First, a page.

By: Eli Workman, Financial Planner
When it comes to estate planning, it is important to structure your assets to pass efficiently and effectively to your beneficiaries. To be best prepared to do this, one must understand the probate process.
With the start of 2024 upon us, it’s the perfect time to review your estate plan! Being proactive with your estate plan can mean reviewing and updating beneficiaries, power of attorney, potential guardians, charitable giving, and maximizing the Gift/Estate Tax Exemption.
We recommend first looking at all the named individuals within your estate plan, either in legal documents or in a beneficiary capacity. Your primary and contingent beneficiaries can be a family member, trust, organization, or an estate. You can have as many primary beneficiaries or contingent beneficiaries as you wish to have as long as they each have a portion of the account that adds up 100%. Next up, you should make sure your power of attorney and healthcare proxy are individuals you trust to make decisions should a situation arise. It is also important to identify a guardian for minor children under your care. You want to make sure it is an individual you can trust to give them the life they need to grow and prosper. Finally, your trustee should be someone that you are confident can disburse your estate properly without any setbacks and with efficiency.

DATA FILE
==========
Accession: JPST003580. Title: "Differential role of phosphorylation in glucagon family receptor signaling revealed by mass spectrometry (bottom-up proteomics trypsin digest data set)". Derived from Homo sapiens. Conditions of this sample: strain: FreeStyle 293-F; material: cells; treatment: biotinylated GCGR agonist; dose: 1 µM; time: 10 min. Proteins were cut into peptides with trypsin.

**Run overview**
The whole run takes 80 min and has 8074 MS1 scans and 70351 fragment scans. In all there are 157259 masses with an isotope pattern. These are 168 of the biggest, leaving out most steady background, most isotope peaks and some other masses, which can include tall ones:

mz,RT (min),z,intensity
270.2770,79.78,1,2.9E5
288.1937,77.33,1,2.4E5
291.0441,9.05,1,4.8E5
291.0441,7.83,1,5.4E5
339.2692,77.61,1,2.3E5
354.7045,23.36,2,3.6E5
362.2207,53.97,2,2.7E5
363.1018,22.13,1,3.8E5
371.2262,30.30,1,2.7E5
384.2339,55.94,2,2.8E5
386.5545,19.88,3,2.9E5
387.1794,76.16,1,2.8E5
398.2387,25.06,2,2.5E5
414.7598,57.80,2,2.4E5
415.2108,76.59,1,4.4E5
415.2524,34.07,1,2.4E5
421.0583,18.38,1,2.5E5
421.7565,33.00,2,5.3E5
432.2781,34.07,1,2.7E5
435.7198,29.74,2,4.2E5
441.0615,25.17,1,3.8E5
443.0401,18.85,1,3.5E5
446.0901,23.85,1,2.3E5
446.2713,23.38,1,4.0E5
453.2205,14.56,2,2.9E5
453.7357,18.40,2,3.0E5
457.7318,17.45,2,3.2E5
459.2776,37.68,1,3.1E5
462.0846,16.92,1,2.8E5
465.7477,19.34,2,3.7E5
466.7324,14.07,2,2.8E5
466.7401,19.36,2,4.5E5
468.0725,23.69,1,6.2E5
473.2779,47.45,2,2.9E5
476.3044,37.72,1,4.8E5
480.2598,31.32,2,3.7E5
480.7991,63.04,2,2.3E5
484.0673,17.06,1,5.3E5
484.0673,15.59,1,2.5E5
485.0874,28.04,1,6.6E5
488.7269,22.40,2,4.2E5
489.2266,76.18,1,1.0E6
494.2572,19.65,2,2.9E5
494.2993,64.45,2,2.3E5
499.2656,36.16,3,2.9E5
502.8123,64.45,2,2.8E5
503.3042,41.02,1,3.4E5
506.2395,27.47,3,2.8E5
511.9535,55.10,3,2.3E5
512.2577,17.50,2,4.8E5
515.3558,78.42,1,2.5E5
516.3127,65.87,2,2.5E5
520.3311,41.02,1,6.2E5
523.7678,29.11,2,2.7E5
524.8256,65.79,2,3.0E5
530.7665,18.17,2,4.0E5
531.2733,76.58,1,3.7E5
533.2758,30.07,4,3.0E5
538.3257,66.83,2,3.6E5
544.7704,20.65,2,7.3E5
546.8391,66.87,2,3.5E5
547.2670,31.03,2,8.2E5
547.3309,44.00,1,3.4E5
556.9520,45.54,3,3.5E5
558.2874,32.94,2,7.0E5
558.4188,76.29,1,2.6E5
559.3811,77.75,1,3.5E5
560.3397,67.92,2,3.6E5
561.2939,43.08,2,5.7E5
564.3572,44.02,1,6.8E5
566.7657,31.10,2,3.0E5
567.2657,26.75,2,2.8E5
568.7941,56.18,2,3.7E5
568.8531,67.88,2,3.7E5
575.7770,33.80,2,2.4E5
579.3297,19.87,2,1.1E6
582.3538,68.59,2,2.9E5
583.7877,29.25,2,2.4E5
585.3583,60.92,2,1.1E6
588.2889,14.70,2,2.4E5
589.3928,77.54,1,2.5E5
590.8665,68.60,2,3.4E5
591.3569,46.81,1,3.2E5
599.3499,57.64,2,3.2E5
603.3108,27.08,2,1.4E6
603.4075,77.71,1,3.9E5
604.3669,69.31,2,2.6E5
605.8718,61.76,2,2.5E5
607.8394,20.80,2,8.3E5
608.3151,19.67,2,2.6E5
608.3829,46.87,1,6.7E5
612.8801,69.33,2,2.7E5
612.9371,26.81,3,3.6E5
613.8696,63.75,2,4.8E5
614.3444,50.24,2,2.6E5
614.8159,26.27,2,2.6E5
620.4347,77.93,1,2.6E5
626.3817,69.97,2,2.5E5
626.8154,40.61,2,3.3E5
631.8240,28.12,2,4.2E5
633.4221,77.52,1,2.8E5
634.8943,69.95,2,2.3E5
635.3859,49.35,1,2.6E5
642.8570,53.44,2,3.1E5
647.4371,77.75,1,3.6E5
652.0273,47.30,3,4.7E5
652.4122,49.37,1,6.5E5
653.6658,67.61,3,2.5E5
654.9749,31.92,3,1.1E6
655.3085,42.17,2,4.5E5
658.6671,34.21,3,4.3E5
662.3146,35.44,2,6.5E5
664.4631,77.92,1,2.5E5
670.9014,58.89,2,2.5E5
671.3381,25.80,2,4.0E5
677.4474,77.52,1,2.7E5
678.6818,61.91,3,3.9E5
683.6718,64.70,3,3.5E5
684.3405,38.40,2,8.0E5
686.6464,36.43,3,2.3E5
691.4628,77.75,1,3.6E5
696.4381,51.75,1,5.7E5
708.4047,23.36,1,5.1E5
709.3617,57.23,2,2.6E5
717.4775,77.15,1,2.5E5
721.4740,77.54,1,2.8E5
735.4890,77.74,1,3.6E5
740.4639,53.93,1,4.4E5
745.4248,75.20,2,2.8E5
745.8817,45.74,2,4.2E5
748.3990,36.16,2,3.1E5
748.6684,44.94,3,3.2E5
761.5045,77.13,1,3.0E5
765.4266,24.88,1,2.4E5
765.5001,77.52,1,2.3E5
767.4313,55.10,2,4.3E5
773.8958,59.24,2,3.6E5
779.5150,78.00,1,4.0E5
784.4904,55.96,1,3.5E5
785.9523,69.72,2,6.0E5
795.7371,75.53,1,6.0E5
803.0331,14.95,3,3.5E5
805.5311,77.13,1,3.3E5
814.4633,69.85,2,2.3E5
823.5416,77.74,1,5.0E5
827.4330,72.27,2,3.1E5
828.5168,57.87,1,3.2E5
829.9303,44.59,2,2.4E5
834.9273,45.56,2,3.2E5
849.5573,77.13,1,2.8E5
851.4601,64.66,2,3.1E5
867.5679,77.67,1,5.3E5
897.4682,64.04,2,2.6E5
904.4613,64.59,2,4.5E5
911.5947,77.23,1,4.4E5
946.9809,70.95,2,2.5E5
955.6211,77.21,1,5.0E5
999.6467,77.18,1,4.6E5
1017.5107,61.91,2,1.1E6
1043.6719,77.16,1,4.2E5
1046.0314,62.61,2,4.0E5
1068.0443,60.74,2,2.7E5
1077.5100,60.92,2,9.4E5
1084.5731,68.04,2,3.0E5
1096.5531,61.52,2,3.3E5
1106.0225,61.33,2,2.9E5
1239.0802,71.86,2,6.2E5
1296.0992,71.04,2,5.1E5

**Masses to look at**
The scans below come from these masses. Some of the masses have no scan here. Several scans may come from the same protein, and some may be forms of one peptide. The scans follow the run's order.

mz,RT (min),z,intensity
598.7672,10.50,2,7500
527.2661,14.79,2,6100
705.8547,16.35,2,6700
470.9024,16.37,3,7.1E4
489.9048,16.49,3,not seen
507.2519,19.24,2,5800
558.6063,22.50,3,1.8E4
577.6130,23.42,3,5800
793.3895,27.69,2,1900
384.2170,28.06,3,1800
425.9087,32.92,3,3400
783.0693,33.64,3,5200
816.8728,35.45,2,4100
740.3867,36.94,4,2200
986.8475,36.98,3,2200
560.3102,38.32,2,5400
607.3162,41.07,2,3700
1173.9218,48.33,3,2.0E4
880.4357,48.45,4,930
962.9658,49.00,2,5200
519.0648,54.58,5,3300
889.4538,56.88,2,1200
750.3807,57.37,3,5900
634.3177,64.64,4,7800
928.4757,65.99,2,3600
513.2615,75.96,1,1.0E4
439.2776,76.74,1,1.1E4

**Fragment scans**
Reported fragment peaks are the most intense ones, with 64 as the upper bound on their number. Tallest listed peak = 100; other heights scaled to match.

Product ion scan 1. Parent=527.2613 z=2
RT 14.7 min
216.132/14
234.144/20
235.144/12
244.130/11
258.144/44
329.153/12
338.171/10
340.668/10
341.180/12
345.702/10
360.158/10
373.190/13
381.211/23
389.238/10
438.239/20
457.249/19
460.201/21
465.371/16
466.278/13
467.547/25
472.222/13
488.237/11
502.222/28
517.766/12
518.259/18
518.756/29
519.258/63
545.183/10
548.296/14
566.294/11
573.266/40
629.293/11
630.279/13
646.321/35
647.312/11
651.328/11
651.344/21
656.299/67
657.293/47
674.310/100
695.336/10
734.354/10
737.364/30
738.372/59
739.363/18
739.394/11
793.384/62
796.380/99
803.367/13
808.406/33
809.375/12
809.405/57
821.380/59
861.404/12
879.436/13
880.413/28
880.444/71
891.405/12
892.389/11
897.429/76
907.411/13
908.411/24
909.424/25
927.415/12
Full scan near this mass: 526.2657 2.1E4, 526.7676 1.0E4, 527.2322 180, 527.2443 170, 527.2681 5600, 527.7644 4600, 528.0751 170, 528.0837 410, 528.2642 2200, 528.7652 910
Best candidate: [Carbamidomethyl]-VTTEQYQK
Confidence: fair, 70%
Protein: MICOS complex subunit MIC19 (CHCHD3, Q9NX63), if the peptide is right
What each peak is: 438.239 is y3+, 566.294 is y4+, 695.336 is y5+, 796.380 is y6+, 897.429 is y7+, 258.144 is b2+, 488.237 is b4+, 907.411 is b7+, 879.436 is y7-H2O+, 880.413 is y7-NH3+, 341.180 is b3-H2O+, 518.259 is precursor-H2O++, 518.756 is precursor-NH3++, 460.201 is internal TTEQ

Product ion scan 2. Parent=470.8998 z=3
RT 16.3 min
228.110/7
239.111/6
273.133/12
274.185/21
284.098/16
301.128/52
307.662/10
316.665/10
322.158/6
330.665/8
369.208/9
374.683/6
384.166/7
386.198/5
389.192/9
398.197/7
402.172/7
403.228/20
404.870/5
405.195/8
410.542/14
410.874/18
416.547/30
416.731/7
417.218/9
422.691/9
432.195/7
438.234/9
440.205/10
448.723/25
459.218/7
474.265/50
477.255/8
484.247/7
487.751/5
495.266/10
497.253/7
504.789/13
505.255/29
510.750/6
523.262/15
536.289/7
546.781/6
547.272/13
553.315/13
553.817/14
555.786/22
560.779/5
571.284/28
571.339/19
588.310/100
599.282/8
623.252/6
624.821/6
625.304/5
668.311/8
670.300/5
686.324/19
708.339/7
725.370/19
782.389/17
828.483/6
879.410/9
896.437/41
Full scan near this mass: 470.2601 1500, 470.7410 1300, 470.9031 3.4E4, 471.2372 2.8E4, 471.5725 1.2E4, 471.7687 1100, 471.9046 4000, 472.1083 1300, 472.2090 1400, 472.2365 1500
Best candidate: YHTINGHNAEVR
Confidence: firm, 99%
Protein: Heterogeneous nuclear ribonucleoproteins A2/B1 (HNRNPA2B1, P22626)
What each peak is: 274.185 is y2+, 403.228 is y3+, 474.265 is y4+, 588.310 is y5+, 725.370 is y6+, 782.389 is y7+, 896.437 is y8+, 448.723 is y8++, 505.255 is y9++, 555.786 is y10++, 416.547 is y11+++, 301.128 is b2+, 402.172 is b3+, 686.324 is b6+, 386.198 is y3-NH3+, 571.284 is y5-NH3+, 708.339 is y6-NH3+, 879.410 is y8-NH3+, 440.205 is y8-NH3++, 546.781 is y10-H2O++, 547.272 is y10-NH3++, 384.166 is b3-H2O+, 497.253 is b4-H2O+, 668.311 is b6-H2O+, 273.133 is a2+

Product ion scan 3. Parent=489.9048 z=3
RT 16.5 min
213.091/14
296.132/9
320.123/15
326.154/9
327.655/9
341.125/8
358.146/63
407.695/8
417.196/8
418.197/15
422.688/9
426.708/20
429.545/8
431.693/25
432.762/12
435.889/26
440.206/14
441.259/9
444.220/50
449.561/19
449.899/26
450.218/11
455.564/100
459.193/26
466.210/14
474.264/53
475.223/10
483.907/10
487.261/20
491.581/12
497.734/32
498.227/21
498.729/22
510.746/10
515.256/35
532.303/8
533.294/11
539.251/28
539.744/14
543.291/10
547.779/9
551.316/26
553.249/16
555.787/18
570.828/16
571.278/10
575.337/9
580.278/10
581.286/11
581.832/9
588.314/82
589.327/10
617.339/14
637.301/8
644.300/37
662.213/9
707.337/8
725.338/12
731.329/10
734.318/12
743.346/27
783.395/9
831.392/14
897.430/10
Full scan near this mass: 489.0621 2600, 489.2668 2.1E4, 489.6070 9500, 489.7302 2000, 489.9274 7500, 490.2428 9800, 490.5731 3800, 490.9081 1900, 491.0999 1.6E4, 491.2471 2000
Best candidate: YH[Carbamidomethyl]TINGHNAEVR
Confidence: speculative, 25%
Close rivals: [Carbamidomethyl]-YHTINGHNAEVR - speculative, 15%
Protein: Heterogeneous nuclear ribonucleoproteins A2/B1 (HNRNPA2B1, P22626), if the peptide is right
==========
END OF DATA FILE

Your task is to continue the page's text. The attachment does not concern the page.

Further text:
Next, look at any charitable giving you might want to do in 2024 and beyond. Charitable contributions not only help your legacy plan but also give you a chance to make a difference in the lives of others. Once you know a charity or charities you wish to give to, there are a few ways to accomplish this. You can contribute directly to a charity with cash, utilize Donor-Advised Funds (DAFs), or gift non-cash assets (stocks) to the charity. Please note that the method used has different tax deduction limits. Per the IRS, your deduction for charitable contributions generally can’t be more than 60% of your Adjusted Gross Income, but in some cases, there can be lower limits. We at MCF are happy to assist you with how you might utilize charitable giving in your estate plan.
Finally, let’s review the Lifetime Gift/Estate Tax Exemption which can be a benefit to you and your estate. In 2024, the lifetime exemption for individuals is $13.61 million and $27.22 million for married couples. Those same exemption amounts apply to the Generational-Skipping Transfer (GST) Tax. These Lifetime exemption amounts are scheduled to be reduced by about half effective 1/1/2026 as the law is currently written. It is important to plan ahead given these future limit reductions. Additionally, the amount a person can gift annually to another person in 2024 without impacting their lifetime exemption is $18,000 for individuals and $36,000 for married couples. These gifts can be made directly to individuals or into trusts, custodial accounts, or 529 college savings plans.
Estate planning can be a sensitive subject for some people, but it can provide much relief when done properly, not just for you but for your family as well. If you have any questions about estate planning or would like us to sit down and review it with you, please let us know.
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